Equifax: Canadian Credit Delinquencies Are Spiking, Seniors See Largest Increase

One of Canada’s top credit bureaus warned of higher delinquencies in 2019, and here they are. Equifax numbers show consumer delinquencies are on the rise in Q1 2019. The move was expected by the firm, which stated in the previous quarter, that 2019 would see higher levels. The overall rates remain relatively low, however credit delinquencies are a lagging indicator.

Seniors See Biggest Jump In Delinquencies

Delinquencies are rising across every age demographic, but the youngest and oldest were most notable. The rate of credit delinquencies hit 1.12% across Canada in Q1 2019, up 3.5% from last year. The youngest demographic, aged 18-25 had the highest rate of delinquency at 1.68% – up 0.1% from last year. People aged 65+ had a delinquency rate of 0.99%, up a massive 9.4% from last year. The youngest demographic showed the smallest change, indicating stabilization at that rate. The oldest demographic experienced the largest increase of any segment, indicating deterioration.

Canadian Delinquency Rate Percent Change

The annual percent change in consumer credit delinquencies by age, in Q1 2019.

Source: Equifax, Better Dwelling.

Toronto Borrowers Make The Biggest Climb In Average Debt

Not surprising anyone, household debt levels (excluding mortgages) are rising across Canada. Canadian consumers held an average of debt balance of $23,496 in Q1 2019, up 3.2% from last year. Zooming in, Toronto’s average consumer is carrying $23,047, up 5% from last year. Vancouver was slightly higher at $26,629, up 2.8% from last year. Montreal consumers had an average of $17,796, up 2.6% from last year. Toronto’s growth was the highest of any major city in the country.

Canadian Average Consumer Debt

The average debt held by Canadian consumers in Canadian dollars.

Source: Equifax, Better Dwelling.

Toronto and Vancouver See Substantial Increases In Delinquencies

Consumer delinquencies are climbing quickly in Canada’s most expensive cities. The rate of delinquency in Toronto reached 1.16% in Q1 2019, up 3.6% from last year. Vancouver reached 0.74%, up 9.9% from last year. Montreal ended the quarter at 1.22%, up 1.0% from last year. The total rate in Vancouver is still relatively low, but the increase was only second to Ft. McMurray. To contrast, Montreal consumers hold low levels of debt, and made a minimal movement.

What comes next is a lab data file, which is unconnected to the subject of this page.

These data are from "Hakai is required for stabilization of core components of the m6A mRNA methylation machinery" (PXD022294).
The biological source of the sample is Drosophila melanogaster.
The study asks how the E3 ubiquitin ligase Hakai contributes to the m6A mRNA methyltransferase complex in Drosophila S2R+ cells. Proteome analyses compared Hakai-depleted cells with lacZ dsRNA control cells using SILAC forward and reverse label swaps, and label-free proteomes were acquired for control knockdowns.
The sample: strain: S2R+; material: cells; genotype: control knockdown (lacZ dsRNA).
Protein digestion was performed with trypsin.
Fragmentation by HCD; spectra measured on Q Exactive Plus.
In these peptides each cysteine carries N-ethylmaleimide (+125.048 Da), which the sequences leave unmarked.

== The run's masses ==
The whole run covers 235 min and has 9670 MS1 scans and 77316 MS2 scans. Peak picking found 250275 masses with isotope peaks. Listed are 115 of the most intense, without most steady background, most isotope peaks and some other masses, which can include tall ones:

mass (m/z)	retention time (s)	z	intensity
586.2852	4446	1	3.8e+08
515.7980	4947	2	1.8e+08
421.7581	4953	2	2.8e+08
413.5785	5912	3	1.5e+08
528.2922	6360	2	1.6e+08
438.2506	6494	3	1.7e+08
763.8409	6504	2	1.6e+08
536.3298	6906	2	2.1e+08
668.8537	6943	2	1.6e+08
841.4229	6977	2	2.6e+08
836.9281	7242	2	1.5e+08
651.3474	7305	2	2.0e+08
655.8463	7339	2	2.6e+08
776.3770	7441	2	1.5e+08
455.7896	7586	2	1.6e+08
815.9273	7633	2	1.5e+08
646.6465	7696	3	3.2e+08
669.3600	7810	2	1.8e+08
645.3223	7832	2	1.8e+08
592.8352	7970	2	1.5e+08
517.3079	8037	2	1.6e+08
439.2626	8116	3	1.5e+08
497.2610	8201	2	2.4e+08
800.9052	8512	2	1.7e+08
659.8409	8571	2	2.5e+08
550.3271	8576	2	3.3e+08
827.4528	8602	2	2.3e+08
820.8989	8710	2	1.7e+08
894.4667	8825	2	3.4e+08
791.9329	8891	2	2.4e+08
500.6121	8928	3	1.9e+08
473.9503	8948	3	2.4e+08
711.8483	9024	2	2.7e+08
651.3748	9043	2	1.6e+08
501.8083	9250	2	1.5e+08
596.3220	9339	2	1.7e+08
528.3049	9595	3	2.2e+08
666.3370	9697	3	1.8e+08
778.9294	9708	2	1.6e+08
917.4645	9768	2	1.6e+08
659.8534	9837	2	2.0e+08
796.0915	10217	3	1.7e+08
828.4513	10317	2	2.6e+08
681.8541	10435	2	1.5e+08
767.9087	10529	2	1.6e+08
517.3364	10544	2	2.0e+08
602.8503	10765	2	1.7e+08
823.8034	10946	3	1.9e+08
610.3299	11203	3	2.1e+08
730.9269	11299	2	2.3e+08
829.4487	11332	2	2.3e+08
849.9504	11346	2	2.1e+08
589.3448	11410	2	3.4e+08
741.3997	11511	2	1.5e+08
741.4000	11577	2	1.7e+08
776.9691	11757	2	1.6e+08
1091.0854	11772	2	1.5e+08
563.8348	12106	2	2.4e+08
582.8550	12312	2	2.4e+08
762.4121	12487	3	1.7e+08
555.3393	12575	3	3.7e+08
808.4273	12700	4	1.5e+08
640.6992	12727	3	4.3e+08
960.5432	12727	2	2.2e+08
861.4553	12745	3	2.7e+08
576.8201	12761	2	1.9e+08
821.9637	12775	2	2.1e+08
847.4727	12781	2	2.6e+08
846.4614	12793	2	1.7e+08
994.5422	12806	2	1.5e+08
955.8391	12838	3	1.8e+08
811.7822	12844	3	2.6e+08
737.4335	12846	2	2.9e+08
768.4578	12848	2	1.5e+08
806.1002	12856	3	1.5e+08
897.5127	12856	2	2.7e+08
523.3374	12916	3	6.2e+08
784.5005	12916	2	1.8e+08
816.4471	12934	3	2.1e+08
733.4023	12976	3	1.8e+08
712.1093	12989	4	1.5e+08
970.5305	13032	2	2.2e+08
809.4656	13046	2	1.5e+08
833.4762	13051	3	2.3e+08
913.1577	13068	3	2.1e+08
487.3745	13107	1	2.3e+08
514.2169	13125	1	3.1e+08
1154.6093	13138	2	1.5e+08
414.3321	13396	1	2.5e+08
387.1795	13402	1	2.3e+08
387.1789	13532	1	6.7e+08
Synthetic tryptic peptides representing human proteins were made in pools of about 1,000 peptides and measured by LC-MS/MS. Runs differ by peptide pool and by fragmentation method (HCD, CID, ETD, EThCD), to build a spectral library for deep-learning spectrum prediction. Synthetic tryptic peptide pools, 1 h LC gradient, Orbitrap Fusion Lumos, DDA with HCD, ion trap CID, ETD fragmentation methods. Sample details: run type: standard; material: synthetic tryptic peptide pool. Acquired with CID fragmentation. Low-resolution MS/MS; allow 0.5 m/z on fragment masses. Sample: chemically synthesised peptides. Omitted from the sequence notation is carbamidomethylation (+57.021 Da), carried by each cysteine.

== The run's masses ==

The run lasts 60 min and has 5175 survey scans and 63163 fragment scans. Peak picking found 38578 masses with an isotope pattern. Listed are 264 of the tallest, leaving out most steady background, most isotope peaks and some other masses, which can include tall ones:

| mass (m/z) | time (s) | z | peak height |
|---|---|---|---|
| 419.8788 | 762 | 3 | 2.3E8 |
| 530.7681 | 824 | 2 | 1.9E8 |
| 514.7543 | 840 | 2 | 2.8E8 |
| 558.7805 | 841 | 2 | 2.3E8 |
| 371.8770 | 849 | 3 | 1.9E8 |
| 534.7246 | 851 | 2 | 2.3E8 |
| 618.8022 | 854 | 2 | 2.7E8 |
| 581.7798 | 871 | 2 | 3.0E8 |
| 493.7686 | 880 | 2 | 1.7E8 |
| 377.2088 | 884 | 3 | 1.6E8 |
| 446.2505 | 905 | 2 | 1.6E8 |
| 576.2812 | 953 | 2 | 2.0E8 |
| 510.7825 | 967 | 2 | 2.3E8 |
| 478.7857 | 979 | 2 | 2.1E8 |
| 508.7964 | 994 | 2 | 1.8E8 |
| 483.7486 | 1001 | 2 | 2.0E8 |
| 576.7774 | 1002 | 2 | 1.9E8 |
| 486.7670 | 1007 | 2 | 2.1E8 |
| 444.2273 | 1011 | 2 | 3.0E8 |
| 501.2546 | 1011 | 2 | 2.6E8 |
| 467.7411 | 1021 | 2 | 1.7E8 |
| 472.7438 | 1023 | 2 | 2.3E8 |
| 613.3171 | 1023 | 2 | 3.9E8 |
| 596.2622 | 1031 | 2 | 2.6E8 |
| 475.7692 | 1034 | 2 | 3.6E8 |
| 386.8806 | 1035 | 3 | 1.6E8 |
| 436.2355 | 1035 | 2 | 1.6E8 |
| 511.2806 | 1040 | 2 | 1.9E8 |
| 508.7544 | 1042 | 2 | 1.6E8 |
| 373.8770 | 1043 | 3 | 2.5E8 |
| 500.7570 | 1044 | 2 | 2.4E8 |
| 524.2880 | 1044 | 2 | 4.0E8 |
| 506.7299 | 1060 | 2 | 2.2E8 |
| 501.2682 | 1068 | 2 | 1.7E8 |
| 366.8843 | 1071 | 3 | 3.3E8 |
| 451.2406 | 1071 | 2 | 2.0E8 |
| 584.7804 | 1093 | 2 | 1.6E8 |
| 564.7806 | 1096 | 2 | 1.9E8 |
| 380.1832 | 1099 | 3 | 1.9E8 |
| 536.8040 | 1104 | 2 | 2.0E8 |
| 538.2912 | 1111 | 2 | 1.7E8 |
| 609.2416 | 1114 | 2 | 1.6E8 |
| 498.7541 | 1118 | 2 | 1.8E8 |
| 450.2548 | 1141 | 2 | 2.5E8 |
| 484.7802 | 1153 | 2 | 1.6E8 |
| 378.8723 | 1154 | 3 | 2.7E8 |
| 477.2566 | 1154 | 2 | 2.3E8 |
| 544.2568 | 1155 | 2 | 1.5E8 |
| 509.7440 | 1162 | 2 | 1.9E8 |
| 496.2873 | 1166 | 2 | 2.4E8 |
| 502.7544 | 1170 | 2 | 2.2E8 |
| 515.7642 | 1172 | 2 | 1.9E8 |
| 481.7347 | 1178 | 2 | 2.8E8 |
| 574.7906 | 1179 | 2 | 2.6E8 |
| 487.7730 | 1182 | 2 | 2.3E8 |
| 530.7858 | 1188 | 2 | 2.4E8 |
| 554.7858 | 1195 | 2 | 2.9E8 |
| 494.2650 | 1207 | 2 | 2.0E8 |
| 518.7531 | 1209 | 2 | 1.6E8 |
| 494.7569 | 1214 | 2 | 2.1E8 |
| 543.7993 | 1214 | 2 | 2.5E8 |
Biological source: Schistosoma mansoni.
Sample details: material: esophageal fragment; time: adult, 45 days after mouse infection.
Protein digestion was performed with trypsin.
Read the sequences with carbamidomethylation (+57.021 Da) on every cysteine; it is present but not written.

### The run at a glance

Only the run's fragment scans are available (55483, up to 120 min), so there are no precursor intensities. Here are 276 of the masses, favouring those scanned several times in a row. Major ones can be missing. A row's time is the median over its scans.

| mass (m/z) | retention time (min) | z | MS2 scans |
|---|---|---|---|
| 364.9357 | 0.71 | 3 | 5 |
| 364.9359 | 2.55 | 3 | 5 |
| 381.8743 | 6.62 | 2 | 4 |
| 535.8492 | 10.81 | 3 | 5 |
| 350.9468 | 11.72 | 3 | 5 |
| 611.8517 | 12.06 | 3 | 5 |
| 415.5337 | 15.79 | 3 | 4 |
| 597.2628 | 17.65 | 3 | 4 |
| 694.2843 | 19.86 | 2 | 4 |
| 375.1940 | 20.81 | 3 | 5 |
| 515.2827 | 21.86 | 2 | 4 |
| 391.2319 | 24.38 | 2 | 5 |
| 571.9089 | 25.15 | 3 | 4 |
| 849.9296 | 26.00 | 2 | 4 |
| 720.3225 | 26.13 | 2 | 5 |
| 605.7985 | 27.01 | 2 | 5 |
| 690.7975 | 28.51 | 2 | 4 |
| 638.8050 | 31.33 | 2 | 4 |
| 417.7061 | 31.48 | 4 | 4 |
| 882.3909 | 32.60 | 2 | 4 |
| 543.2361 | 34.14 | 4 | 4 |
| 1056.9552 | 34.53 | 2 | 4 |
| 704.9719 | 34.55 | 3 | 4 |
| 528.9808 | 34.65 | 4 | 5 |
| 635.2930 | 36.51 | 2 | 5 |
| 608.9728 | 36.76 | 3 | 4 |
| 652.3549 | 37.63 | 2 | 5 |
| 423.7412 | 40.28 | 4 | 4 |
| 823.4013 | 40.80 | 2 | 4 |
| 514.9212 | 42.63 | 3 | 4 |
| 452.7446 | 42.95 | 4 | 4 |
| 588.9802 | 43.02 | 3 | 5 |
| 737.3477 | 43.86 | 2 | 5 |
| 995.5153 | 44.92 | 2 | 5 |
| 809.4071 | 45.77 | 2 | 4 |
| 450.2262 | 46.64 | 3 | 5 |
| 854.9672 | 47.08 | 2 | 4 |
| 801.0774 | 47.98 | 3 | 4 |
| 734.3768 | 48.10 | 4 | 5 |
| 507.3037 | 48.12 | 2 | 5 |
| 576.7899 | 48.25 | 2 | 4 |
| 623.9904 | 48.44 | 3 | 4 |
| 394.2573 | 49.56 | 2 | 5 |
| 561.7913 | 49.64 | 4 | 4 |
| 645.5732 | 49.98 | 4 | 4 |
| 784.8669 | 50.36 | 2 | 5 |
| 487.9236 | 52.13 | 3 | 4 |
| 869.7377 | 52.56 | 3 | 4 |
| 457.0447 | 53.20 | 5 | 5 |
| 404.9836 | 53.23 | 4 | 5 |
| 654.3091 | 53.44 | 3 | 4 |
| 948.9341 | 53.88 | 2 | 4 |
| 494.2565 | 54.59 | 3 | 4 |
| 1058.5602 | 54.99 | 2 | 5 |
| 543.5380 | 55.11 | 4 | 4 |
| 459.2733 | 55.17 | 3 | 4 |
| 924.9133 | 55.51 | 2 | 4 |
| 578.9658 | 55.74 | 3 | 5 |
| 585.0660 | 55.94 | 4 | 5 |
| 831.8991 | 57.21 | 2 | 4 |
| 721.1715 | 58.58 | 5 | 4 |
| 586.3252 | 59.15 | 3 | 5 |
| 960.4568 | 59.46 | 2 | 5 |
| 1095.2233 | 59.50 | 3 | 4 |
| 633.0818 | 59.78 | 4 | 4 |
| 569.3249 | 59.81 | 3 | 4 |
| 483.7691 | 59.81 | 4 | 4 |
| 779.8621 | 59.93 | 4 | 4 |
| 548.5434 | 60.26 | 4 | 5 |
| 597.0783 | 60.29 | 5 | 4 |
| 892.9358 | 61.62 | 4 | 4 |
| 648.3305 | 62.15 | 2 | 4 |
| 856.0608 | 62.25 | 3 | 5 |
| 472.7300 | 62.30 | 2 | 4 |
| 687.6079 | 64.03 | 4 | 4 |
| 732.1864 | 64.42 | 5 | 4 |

Canadian Delinquency Rate By City (Change)

The annual percent change in the rate of consumer delinquencies by major city, Q1 2019.

Source: Equifax, Better Dwelling.

The rate of delinquencies across Canada is still low, but is increasing quickly. Expensive cities like Toronto and Vancouver, are seeing higher levels of growth. More affordable cities, where consumers carry a lower average of debt, are stable. Worth noting that consumer delinquencies lead mortgage delinquencies. However, mortgage delinquencies aren’t common until liquidity begin to disappear.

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  • Yield Chaser 4 years ago

    Low interest rates working as designed. Seniors depend on stable investments that provide interest payments. Eliminate the interest, they need to start withdrawing equity which leaves them put longer longer than if they could go anywhere with a little stable income.